Daniel Moreno – patriarch of the Moreno family – wanted to give up coffee farming 10 years ago, when coffee prices were abysmally low. At this point, the sons had all moved to the US to work and earn a better living, and Miguel in particular, moved in order to earn enough to pay off mounting and substantial debts. In 2005, however, Miguel returned to Honduras and his neighbor, Mr. Benitez, won the 2nd Honduras Cup of Excellence competition. He didn’t make it to the awards ceremony, so Miguel accepted in his stead.
This experience ended up being a turning point for the family and Daniel split up El Filo into five lots (keeping one for himself and calling it “El Campo”). Currently, El Filo is split into eight lots, with Miguel’s son Dolmin most recently receiving his own plot to manage. The brothers began submitting their coffees to CoE and in 2007, Miguel’s lot won 4th place at the competition, with 90.6 points. This same year, he began to pick more selectively, pulp and dry his own coffee. In each subsequent year until 2010, his coffees placed well at competition. In 2010, motivated by the successes of his coffees and his neighbours’ successes (more than half of CoE winners were now coming from the Santa Barbara region), Miguel and his brothers began looking for a buyer for all the coffee produced at El Filo. Due to his hard work, dedication, innovation and investments, we decided to enter into a long-term partnership with the entire Moreno family and in 2011, we received the first of these shipments.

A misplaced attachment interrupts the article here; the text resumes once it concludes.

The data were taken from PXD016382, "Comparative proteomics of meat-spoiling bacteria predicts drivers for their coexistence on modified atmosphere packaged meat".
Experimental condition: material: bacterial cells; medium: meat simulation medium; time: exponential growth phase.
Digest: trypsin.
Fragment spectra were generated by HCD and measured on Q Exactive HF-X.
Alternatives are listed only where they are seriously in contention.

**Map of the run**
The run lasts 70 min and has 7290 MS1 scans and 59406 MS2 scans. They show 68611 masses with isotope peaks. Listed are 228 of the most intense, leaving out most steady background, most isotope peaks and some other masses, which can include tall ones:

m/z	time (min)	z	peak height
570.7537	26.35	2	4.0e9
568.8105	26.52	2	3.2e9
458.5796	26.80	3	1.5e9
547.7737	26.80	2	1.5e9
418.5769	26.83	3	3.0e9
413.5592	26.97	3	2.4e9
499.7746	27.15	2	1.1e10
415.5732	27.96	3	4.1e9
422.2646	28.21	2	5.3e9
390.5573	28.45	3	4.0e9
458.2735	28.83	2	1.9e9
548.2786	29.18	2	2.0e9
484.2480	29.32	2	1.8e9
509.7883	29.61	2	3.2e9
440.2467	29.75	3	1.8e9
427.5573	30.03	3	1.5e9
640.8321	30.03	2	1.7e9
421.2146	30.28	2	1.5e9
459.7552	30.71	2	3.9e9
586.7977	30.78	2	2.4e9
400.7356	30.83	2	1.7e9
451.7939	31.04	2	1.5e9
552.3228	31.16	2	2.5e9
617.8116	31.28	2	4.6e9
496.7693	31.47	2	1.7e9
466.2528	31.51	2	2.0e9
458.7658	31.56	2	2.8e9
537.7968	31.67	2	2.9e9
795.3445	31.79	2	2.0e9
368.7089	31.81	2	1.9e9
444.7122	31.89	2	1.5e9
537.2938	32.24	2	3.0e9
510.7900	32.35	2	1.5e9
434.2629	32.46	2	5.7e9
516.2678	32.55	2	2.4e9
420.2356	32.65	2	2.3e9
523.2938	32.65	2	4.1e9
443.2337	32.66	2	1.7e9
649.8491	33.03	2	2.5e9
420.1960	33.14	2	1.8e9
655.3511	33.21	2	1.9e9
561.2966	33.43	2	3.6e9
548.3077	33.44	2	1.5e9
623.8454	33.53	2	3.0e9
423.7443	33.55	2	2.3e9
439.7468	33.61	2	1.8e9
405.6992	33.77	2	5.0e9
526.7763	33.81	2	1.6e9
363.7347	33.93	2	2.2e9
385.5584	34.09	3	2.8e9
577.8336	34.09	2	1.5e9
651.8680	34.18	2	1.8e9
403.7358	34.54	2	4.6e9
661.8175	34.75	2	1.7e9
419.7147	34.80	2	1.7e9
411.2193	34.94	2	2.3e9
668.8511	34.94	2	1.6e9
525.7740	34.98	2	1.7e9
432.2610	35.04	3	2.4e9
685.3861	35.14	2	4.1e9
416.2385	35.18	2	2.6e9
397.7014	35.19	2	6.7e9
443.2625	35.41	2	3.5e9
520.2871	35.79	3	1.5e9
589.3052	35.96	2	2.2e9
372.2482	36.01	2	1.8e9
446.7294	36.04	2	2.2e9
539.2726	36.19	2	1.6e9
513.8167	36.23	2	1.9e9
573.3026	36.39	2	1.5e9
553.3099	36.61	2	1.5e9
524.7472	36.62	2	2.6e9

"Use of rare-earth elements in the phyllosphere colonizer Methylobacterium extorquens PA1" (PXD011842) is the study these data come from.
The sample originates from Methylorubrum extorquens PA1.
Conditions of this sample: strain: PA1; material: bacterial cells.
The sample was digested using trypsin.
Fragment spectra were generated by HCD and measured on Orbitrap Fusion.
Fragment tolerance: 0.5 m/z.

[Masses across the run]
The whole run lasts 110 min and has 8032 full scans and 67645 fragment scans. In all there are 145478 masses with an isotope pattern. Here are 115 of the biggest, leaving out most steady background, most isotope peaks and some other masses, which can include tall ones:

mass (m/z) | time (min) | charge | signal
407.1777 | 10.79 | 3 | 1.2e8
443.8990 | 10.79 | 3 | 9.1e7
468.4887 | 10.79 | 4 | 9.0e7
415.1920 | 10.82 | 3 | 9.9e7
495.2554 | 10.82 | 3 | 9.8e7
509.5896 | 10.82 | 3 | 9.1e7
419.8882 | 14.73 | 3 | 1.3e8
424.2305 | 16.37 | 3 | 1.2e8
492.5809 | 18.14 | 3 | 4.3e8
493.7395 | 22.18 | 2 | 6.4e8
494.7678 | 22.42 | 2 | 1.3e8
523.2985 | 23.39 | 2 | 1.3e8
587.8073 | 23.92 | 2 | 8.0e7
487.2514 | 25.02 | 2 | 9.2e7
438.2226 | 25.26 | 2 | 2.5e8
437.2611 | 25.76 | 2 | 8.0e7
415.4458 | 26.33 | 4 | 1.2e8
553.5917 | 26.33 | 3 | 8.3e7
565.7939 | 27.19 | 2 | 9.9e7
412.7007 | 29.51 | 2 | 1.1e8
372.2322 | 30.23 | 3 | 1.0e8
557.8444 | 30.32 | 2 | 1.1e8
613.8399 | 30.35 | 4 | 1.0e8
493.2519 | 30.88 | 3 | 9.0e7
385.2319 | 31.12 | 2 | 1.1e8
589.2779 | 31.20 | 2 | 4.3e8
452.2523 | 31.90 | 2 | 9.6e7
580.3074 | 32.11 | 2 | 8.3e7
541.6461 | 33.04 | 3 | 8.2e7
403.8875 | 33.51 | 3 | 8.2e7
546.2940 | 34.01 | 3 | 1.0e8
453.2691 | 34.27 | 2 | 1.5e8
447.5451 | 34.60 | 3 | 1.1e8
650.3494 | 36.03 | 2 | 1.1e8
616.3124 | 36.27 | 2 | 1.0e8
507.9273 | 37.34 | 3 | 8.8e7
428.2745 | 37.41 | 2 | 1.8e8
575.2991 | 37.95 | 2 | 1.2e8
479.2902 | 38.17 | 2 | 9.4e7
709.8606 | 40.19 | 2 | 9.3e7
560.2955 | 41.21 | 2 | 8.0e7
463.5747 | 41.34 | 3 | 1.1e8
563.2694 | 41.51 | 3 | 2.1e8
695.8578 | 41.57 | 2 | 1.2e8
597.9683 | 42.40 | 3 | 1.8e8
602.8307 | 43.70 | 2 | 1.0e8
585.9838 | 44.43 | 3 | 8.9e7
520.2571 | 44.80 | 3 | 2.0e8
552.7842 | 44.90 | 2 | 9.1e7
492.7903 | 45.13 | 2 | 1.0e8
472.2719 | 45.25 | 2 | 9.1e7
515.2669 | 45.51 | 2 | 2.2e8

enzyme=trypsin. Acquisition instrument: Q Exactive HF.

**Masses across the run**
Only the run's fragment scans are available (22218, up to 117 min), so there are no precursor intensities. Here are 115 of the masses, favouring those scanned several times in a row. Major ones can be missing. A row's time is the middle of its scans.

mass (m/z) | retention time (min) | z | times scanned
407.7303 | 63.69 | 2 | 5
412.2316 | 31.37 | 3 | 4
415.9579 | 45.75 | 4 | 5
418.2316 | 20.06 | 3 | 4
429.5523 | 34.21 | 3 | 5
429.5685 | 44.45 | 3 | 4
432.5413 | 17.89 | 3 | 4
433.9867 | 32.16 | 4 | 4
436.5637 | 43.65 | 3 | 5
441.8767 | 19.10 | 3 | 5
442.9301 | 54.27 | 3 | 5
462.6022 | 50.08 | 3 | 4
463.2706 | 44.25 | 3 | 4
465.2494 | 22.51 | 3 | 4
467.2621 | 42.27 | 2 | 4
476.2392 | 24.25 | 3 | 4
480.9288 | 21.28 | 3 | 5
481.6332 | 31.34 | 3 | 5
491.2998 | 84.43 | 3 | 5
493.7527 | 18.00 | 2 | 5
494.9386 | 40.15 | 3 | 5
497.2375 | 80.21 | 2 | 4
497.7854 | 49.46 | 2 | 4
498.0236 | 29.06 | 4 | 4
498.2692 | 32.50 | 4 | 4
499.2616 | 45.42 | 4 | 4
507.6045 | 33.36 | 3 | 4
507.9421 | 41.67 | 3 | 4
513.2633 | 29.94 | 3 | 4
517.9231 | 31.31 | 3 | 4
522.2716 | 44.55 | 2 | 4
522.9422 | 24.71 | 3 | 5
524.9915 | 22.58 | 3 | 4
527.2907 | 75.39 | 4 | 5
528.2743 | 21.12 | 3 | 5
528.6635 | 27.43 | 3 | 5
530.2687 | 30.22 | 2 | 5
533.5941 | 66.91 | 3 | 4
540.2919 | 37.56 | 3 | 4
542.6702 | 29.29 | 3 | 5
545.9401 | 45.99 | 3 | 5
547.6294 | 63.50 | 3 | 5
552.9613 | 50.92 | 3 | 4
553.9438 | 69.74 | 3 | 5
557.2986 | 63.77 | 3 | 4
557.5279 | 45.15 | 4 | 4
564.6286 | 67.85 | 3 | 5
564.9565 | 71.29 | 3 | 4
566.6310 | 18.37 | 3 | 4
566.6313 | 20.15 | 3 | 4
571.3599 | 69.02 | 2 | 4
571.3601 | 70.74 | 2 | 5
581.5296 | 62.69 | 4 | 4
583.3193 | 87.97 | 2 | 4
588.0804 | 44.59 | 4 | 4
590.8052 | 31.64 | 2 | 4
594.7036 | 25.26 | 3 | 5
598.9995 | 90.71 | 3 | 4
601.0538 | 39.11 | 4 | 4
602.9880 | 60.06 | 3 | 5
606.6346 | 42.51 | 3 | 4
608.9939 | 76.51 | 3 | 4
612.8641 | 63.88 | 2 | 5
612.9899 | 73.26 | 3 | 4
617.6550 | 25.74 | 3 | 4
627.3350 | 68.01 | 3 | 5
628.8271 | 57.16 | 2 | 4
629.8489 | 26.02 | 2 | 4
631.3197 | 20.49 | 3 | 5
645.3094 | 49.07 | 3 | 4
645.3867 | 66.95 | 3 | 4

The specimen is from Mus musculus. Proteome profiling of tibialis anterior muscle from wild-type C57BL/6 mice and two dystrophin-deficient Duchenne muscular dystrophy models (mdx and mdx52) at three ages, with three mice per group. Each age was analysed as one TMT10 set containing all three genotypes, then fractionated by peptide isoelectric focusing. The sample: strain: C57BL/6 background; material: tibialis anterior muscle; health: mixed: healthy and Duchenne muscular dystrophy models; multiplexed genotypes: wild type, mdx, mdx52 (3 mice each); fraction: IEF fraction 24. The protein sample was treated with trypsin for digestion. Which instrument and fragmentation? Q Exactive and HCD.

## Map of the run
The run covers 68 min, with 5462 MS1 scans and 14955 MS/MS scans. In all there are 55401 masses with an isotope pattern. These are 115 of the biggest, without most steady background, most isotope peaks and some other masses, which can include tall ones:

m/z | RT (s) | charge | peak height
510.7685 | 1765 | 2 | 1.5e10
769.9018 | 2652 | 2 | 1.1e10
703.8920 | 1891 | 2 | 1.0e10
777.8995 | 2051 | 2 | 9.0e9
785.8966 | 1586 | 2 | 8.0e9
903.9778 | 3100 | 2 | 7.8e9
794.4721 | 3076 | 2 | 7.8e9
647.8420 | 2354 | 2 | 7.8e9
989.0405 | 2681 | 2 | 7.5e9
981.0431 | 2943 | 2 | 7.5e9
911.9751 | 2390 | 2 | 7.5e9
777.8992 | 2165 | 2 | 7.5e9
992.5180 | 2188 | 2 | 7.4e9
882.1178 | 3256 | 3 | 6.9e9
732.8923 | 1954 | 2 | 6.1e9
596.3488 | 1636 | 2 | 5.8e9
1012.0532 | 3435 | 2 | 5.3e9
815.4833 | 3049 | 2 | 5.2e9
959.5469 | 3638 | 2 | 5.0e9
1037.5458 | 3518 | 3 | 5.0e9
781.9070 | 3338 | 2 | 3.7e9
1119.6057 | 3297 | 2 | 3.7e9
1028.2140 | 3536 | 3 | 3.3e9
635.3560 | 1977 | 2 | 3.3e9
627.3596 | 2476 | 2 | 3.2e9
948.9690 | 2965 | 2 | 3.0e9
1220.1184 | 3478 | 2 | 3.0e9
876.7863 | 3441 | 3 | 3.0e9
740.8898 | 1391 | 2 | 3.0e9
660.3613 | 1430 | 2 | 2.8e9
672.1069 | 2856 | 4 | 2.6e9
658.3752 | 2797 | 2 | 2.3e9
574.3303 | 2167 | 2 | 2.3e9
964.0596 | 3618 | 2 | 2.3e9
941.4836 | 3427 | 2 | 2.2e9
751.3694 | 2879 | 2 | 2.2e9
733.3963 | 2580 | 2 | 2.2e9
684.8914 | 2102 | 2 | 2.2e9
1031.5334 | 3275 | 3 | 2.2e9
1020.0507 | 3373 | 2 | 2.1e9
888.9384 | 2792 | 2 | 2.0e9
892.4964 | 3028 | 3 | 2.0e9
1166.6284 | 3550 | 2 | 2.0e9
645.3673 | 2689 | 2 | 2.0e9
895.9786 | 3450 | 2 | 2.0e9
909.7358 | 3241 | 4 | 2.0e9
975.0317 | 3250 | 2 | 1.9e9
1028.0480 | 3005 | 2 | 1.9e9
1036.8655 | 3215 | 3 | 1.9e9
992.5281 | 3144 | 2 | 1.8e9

The brothers have bought more land at a higher altitude and decided to plant more unique varieties there. Because production will substantially increase in the coming years, they have already invested in good quality equipment, which will be able to handle these increased volumes.
Although the Moreno brothers work closely together, each brother’s and their father’s lots are processed separately, which is why we label each lot distinctly. Following from unique and individualized practices, each lot cups distinctly and differently.
Region Santa Barbara, Honduras
Altitude 1520 MASL
Process Washed / Volcanic Loam